The 1840 federal census record indicates Benjamin Witcher was residing alone in Fayette County, he being a white male, born between 1780 and 1790. The index for this census (as interpreted by Ancestry.com) indicates this man was employed as a professional, at one school, in charge of forty-eight students. You may recall the 1811, Elbert County record, which indicated Benjamin Witcher was paid for his services as a “school-master.”
However, from a contract dated December 14, 1841, we can know for certain the Benjamin Witcher of Fayette County, Georgia was the son of Ephraim and Betsey Witcher. In that agreement, for $127.60, Benjamin Witcher, “of the county of Fayette,” sells all rights and interests to the estate of his father, Ephraim Witcher of Surry County, North Carolina to Milton H. Haynie, a man who was the executor of the estate of Diskin Haynie. Many believe Milton H. Haynie was the son of Diskin Haynie. If this is correct, then Milton H. Haynie was Benjamin Witcher’s nephew.
If in the 1830s Benjamin Witcher was exiled to Fayette County, I therefore wonder if it was his young son, Benjamin W Witcher, who gave a toast in 1836 to the “Oglethorpe Volunteers” for their victories in the Creek and Seminole War. Oglethorpe County is next to both Elbert and Madison County, Georgia.
A newspaper called The Southern Recorder published a series of articles on Tuesday, August 23, 1836, relating to recent war news and the removal of the Creek Indians. On page two of that edition, the following rehearsal of events is presented. “Honor to the Oglethorpe Volunteeres. A public barbecue was given by the citizens of Hardmans’s district on the 10th inst, in complement of the Oglethorpe Volunteers. A large assembly of both sexes partook of the festivities of the occasion. Before dinner an address was delivered to the company by James Coyle, one of the volunteers. After the cloth was removed, the following sentiments were given….” It was then that various individuals offered pithy remarks and toasts relating to the recent victories over the local Indian tribes. One of the toasts offered that day was by Benjamin Witcher.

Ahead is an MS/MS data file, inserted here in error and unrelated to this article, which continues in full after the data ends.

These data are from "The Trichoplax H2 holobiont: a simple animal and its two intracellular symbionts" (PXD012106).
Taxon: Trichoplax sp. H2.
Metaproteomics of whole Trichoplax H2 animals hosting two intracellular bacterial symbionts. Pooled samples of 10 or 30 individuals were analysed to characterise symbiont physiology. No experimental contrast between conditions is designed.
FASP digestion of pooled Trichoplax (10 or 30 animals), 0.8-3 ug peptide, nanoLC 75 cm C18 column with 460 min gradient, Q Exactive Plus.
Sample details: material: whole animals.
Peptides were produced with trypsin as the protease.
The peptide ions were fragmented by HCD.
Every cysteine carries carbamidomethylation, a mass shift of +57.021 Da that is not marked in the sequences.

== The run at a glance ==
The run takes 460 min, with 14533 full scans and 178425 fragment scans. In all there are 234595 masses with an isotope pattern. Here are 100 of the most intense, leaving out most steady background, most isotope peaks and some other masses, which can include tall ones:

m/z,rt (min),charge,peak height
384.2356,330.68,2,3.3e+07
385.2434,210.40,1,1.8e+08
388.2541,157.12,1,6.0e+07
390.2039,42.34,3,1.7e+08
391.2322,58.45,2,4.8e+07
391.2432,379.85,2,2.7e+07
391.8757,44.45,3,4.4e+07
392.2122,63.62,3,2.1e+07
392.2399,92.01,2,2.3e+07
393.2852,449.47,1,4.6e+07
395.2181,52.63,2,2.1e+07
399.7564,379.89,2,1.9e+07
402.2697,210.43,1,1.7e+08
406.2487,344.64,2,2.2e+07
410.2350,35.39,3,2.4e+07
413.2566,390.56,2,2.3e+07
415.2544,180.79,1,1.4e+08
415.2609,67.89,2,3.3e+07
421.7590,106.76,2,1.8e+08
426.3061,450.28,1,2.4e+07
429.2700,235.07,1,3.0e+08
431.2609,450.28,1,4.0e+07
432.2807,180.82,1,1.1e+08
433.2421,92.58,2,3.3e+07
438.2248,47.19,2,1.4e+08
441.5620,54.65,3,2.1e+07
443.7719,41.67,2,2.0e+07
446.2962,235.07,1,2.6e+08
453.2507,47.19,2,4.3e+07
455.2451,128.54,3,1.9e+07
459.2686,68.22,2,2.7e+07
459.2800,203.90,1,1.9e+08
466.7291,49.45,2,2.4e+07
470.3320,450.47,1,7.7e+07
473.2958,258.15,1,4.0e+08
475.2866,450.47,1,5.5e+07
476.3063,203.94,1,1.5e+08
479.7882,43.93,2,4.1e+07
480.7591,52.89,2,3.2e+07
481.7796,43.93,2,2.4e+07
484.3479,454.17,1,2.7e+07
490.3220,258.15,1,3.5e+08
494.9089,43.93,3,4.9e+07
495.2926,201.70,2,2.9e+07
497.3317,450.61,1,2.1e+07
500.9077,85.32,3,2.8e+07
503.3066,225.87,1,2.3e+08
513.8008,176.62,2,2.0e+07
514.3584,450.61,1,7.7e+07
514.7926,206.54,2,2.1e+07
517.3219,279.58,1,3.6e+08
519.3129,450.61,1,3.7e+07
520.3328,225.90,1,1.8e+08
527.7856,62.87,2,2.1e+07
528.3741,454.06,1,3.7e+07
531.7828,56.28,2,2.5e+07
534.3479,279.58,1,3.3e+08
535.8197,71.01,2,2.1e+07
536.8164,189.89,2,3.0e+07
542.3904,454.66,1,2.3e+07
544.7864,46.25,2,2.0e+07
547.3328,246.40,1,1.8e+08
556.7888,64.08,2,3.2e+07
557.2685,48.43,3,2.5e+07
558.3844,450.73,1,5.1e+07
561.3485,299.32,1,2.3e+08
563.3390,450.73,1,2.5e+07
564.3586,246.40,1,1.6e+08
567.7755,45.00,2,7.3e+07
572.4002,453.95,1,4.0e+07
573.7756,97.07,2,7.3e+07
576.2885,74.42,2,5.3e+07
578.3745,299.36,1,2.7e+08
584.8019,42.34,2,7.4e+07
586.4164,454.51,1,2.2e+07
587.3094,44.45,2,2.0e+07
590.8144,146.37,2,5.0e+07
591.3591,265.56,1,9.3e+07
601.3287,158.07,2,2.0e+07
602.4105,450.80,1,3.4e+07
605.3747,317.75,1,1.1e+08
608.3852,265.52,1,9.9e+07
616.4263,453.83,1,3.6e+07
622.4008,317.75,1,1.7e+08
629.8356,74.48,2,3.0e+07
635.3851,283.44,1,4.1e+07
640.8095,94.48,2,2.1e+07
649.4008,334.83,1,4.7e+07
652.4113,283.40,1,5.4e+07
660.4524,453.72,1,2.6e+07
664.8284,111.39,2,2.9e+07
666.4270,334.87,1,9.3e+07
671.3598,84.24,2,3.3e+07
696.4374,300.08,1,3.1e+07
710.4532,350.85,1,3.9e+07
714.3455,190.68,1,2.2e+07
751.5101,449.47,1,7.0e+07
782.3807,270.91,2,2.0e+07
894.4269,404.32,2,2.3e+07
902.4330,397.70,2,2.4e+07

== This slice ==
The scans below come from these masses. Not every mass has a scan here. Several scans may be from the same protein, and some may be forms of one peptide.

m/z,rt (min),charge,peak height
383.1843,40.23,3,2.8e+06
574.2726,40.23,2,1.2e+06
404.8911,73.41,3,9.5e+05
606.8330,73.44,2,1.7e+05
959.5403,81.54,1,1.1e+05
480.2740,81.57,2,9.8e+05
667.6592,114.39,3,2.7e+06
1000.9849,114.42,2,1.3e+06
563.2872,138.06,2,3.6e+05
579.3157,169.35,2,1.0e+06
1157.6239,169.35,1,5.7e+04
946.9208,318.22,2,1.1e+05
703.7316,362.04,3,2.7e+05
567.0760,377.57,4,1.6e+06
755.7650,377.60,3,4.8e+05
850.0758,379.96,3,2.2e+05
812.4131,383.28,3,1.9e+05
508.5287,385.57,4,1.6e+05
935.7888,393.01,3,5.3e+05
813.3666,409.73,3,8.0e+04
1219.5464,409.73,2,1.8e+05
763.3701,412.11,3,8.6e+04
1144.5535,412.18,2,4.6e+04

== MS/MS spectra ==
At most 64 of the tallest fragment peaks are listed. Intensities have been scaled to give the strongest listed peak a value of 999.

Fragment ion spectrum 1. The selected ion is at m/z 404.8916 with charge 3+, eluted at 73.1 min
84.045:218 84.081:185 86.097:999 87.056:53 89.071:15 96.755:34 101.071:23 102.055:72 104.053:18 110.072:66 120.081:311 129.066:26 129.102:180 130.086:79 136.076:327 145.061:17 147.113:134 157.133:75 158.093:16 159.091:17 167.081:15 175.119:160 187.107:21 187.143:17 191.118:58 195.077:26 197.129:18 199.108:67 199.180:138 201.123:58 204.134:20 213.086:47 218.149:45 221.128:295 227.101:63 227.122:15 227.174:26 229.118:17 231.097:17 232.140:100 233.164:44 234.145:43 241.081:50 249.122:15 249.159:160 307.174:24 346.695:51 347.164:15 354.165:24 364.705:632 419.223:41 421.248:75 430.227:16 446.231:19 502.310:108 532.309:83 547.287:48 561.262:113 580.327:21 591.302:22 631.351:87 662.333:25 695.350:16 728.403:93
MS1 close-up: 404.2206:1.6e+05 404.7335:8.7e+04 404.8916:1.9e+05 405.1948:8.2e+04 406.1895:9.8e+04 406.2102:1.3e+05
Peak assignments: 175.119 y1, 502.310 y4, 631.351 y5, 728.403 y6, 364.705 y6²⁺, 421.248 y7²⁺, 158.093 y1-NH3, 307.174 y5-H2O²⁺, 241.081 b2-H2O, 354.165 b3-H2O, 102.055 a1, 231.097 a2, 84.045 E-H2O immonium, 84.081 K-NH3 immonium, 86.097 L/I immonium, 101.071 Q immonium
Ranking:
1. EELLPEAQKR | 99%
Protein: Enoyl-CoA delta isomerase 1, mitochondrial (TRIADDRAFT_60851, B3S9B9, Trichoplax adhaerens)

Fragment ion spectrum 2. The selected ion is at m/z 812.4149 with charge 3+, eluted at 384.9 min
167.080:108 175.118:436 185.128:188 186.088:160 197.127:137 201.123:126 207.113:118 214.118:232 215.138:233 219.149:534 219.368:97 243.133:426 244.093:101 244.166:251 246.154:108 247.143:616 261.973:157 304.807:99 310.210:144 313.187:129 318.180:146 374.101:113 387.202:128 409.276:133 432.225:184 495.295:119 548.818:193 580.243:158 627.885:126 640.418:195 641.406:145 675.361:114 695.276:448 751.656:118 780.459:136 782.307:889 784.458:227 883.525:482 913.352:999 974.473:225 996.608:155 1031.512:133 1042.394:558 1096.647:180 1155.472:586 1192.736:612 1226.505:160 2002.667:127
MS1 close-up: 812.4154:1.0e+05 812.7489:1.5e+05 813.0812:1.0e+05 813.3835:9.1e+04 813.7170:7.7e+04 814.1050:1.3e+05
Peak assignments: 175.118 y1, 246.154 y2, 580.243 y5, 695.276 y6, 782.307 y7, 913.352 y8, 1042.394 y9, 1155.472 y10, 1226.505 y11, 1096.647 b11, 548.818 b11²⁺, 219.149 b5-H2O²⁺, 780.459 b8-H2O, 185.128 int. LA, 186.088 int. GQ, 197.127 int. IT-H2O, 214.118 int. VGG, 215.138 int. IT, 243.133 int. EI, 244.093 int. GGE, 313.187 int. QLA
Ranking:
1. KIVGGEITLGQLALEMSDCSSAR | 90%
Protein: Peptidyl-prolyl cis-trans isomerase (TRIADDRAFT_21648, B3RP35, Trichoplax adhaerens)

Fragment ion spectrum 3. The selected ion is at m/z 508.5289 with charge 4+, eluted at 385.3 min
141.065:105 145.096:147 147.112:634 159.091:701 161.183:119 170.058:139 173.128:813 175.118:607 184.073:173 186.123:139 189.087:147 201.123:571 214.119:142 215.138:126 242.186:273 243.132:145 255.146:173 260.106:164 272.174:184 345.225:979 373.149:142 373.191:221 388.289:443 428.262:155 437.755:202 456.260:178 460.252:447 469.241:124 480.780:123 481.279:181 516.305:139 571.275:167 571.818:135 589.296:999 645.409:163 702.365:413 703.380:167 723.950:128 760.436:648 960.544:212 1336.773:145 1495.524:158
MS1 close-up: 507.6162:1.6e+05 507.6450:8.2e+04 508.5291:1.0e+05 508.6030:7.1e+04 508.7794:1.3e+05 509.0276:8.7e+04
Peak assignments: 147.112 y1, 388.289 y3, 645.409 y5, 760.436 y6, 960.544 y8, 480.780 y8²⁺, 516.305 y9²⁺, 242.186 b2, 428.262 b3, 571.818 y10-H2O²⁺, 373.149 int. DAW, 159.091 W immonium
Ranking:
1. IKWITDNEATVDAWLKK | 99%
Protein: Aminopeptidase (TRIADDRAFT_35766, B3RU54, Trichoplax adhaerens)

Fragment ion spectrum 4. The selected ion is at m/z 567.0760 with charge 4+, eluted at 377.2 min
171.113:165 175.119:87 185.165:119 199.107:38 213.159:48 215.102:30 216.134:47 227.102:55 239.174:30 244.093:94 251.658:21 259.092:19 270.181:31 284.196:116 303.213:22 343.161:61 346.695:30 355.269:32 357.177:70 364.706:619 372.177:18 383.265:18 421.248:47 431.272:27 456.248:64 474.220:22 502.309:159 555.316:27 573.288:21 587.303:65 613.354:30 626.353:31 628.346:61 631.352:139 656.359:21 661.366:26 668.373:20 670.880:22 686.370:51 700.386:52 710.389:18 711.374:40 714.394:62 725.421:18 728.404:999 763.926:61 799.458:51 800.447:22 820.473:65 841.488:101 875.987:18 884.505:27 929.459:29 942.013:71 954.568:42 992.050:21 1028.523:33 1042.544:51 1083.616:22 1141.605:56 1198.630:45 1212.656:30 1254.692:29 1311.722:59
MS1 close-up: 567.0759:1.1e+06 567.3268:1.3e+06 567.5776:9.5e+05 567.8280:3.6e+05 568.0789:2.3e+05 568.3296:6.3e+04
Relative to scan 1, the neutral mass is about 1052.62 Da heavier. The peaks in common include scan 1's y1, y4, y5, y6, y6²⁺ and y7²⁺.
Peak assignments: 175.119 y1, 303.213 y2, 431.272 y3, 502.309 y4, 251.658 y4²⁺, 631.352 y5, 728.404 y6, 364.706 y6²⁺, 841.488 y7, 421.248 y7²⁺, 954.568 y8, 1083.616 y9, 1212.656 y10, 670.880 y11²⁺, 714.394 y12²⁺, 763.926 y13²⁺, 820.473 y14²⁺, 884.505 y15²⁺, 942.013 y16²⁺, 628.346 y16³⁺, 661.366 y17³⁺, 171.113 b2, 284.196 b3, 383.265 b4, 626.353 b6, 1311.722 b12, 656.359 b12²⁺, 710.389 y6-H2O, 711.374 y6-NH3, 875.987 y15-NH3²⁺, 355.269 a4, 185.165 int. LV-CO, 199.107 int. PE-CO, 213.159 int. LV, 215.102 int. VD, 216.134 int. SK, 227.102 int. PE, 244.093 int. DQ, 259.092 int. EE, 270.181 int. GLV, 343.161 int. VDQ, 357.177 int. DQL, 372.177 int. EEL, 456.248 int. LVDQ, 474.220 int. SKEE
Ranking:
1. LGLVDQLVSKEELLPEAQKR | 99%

“By Benjamin Witcher. A health to the volunteers, and a lasting peace. May the Creek Indians be extinguished and wealth increased. Let us drink while we have breath, for there’s no drinking after death.”
This sentiment was certainly delivered by one of three Benjamin Witchers. It may have been the forty-eight year old warrior husband of Sarah (McElroy)Witcher who was visiting that day from Fayette County. The toast could have been offered by Benjamin and Sarah’s eighteen year old son, Benjamin W Witcher, or the toast may well have been recited by the son of John and Suzannah Witcher. Recall that John and Suzannah Witcher’s son, Benjamin Witcher, was also living in the Oglethorpe County region of Georgia. Whoever it was, on that day the deep resentment toward the indigenous population was made evident by the citizens of Oglethorpe County! Click here to access a copy of this day’s paper. Witcher's toast is found toward the bottom, in the second column from the left.
On August 30, 1849, Milton H. Haynie requested the estate of Ephraim Witcher to release Benjamin Witcher’s share of that estate to Milton H. Haynie. “Sir you will please to pay William J Witcher the amount of three hundred and eight dollars which amount is due me from the estate of Ephraim Witcher Desd. As Benjamin Witchers part of said estate and this shall be your receipt for the same signed in the presence of Danl. C. Roberts Milton H. Haynie.” This money was received on January 8, 1850, by William J. Witcher, the younger brother of Benjamin Witcher. I presume the $308 dollars was then given to Milton H. Haynie, thus resulting in a profit of over $180 dollars on his 1841 buyout of Benjamin’s part in his father’s estate.